"SQ3R" is a study technique which provides you with a purpose for what you are reading.


  • Determine the structure or organization of the chapter
  • Think about the title. Guess what will be included in the chapter.
  • Read the introduction. The main will help you understand or make sense of the details.
  • Read the main-headings. Here are the main ideas.
  • Read the summary. Here is the relationship among the main ideas.
  • Read the questions at the end of the chapter. These will help you to identify important parts of the chapter.


  • Turn each heading and subheading into a question.
  • You are looking for SOMETHING rather then simply looking at WORDS.
  • Write the question on the front of a 3X5 index card- and put the answer on the back!


  • Read only that section, looking for the answers to your questions. Move quickly. Sort out ideas and evaluate them. If content does not relate to the question, give it only a glance


  • Answer the question in your own words, not the author's
  • Then write the answer using only key words that are needed to recall the entire idea


  • Increase retention and cut cramming time by 90% by means of immediate and delayed review
  • Use the note cards that you have made to study the main ideas


Respond to each of the following statements with "Always," "Sometimes," or "Never" to evaluate how often you utilize effective reading strategies:

  • I preview all of my textbooks to review the learning aids provided by the authors.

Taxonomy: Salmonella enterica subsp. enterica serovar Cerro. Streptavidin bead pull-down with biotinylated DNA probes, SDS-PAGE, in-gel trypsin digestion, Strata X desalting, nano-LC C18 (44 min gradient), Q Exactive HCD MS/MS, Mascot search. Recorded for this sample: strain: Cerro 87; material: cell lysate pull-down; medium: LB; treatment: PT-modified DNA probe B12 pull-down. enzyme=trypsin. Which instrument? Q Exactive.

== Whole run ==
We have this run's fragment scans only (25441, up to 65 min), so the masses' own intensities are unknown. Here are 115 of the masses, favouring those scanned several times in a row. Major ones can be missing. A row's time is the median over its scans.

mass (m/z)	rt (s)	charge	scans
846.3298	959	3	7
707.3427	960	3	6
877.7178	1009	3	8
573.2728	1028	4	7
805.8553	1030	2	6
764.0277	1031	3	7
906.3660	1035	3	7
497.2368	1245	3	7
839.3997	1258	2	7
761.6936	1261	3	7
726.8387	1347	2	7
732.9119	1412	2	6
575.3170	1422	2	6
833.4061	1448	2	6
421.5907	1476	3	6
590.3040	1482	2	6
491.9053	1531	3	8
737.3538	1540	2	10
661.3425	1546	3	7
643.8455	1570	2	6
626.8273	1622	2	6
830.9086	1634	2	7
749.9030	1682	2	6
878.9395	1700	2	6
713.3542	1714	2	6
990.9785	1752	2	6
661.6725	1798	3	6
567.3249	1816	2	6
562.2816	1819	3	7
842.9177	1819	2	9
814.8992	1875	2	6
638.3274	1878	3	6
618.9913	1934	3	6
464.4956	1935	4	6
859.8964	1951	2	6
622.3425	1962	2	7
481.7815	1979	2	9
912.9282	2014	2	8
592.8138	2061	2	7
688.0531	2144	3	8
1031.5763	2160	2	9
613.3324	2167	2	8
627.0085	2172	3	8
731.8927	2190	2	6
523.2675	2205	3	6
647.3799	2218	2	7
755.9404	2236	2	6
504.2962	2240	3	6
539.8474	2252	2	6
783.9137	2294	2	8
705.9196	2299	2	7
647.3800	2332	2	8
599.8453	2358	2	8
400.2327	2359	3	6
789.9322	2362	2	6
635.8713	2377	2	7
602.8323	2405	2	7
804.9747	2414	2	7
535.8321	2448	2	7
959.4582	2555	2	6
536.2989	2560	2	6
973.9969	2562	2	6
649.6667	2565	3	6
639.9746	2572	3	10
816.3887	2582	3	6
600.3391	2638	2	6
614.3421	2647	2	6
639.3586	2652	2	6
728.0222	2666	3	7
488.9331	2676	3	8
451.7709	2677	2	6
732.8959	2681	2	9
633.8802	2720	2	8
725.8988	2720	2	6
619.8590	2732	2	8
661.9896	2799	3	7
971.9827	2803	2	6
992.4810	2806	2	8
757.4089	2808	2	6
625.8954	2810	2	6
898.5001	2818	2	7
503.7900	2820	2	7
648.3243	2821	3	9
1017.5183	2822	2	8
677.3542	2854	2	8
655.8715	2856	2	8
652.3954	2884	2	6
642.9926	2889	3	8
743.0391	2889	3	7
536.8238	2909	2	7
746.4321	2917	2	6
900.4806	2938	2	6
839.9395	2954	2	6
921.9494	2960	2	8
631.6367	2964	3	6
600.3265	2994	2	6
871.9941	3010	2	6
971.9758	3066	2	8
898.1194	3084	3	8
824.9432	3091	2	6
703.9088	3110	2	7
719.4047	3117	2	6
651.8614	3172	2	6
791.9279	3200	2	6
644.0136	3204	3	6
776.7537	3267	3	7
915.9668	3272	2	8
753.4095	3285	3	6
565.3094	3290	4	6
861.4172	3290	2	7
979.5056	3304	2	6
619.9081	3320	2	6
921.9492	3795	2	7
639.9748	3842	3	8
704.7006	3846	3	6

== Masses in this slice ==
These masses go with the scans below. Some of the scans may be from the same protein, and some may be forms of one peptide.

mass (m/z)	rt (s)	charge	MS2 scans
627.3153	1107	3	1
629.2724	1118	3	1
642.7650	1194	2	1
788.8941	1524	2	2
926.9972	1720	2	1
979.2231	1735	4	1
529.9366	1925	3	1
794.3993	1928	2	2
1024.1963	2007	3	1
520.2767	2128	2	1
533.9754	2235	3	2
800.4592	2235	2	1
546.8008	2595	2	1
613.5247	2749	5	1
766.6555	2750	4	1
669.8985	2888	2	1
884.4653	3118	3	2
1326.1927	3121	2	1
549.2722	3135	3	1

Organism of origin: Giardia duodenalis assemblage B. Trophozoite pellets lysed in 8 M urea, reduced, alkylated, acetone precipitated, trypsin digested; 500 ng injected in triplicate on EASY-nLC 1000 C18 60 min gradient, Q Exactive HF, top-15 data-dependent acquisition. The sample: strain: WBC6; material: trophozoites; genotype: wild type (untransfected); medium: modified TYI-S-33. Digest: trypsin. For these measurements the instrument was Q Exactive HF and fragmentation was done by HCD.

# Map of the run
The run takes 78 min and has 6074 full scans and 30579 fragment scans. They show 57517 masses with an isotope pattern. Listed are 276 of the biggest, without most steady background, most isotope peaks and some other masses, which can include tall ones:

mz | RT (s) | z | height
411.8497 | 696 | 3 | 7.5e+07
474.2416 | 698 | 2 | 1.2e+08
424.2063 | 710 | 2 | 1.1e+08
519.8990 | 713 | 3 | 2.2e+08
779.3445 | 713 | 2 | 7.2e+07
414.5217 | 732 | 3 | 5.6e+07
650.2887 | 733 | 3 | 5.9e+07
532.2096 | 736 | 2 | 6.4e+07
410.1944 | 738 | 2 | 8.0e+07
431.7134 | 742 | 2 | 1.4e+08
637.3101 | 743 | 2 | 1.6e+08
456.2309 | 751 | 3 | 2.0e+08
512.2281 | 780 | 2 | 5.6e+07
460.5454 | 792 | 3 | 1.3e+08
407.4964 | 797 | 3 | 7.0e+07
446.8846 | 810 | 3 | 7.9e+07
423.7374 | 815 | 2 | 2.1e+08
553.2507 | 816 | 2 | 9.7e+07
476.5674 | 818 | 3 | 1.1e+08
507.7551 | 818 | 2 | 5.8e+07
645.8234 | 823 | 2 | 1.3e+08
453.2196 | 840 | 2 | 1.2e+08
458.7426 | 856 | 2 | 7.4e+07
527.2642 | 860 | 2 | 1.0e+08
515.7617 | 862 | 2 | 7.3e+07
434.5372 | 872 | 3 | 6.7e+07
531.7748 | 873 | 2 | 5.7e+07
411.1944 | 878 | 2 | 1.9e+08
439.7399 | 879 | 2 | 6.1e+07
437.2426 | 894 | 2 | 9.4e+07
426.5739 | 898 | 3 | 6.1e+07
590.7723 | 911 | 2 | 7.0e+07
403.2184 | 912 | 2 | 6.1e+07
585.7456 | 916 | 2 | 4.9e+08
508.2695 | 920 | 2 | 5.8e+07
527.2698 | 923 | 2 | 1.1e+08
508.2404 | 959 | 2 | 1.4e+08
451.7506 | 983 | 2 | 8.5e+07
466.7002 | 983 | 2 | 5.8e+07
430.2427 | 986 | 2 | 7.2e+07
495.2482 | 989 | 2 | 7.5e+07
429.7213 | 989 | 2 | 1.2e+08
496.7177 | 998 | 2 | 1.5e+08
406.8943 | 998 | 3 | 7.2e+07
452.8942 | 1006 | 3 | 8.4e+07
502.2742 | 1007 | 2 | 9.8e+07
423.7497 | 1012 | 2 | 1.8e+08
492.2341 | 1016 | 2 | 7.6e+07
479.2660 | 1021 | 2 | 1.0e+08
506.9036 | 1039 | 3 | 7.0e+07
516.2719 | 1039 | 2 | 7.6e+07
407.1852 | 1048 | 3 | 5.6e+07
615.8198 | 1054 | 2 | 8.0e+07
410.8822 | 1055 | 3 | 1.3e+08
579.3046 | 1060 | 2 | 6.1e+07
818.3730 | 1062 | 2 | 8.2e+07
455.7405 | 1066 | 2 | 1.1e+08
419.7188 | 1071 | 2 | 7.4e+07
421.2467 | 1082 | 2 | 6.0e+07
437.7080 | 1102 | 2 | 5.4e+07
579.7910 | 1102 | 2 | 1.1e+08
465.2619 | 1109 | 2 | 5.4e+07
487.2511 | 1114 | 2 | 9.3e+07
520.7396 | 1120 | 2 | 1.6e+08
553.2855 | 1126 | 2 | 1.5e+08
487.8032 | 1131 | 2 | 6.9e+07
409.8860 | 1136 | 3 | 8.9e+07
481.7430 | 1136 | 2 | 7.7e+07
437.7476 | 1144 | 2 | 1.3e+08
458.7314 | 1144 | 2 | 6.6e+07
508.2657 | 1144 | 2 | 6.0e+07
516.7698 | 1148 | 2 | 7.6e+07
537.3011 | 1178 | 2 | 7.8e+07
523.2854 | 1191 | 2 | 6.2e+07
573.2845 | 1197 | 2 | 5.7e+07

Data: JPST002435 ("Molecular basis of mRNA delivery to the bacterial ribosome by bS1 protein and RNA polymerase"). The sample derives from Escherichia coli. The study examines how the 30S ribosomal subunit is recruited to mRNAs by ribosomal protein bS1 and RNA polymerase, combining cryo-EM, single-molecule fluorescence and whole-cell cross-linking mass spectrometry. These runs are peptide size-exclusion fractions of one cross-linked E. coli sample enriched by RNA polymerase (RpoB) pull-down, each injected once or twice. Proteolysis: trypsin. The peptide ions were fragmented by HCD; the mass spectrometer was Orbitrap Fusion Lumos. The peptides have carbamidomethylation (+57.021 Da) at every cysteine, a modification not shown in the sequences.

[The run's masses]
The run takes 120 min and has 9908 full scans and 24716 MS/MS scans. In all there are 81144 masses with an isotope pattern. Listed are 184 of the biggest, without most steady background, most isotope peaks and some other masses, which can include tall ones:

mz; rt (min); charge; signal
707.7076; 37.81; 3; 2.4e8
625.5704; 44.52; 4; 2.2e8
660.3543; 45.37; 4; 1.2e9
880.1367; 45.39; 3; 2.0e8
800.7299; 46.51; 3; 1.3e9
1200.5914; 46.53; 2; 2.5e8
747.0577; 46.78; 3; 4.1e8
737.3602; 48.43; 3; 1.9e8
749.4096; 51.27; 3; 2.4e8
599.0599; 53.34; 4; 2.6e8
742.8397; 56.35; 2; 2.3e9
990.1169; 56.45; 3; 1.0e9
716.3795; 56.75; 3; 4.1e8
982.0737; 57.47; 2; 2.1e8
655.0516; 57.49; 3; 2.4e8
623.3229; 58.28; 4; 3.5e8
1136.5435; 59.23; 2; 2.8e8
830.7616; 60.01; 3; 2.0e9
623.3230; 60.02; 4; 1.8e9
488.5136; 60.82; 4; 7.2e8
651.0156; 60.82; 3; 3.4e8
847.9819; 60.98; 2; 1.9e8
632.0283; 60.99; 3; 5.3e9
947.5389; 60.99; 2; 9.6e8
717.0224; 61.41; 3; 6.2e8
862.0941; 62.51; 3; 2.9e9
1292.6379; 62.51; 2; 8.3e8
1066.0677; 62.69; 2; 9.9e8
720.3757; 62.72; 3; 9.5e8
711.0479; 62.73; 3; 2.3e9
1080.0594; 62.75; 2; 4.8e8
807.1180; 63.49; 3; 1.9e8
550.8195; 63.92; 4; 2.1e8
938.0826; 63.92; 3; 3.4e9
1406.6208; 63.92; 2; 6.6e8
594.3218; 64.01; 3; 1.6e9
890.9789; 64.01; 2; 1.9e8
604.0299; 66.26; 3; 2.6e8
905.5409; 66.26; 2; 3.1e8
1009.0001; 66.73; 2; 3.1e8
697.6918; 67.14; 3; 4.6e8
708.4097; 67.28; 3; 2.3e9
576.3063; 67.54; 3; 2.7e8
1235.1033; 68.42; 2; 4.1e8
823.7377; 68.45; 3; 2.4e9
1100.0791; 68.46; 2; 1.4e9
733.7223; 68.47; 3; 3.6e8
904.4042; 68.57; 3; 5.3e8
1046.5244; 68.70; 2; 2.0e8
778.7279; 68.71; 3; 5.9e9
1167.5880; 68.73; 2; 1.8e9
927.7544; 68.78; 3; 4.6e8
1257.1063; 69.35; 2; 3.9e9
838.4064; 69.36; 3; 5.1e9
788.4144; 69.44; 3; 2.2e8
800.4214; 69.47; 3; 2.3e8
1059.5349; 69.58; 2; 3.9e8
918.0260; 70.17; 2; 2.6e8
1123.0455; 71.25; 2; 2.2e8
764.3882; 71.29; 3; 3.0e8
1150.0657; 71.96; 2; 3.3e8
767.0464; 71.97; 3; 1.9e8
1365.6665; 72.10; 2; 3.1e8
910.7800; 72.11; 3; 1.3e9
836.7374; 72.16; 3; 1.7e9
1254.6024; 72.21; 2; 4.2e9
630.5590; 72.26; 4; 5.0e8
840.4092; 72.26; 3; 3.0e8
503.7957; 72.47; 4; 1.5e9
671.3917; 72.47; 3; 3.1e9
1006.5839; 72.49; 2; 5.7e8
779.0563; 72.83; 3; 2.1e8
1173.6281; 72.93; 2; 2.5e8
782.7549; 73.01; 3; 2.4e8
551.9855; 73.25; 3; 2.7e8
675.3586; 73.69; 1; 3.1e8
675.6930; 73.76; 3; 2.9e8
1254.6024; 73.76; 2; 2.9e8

• I preview each chapter before I read.
  • I think of questions as I read.
  • I underline my textbook as I read.
  • I look for main ideas as I read.
  • I use maps or charts to organize the content I read.
  • I complete exercises pr answer questions at the end of each chapter when I am finished reading.
  • I make notes to identify material I don't understand.
  • I constantly monitor my understanding as I read.
  • I read my assignments before attending lectures.

Try it Out

The following exercise is taken from the book Motivation and Learning Strategies for College Success: A Self-Management Approach by Myron H. Dembo and Helena Seli.

Read the following passage and see how much you can remember:

The procedure is actually quite simple. First you arrange things into two different groups depending on their makeup. Of course, one pile may be sufficient, depending on how much there is to do. If you have to go somewhere else due to lack of facilities that is the next step, otherwise you are pretty well set. It is important not to overdo any particular endeavor. That is, it is better to do too few things at once than too many. In the short run this may not seem important, but complications from doing too many can easily arise. A mistake can be expensive as well. The manipulation of the appropriate mechanisms should be self-explanatory, and we need not dwell on it here. At first the whole procedure will seem complicated. Soon, however, it will become just another facet of life. It is difficult to foresee any end to the necessity for this task in the immediate future, but then one never can tell.

Surely you recognized all the words in the paragraph. Yet, you probably still had difficulty understanding what you were reading. Don't be disappointed if you did not understand the passage or remember much of the content. Most people don't remember one thing after the first time of reading it.

Now, read the passage again, but this time keep the title "Washing Clothes" in mind. You should be able to make more sense of the passage because the title provides a meaningful context or framework for understanding the text, (Dembo et al, 38-39).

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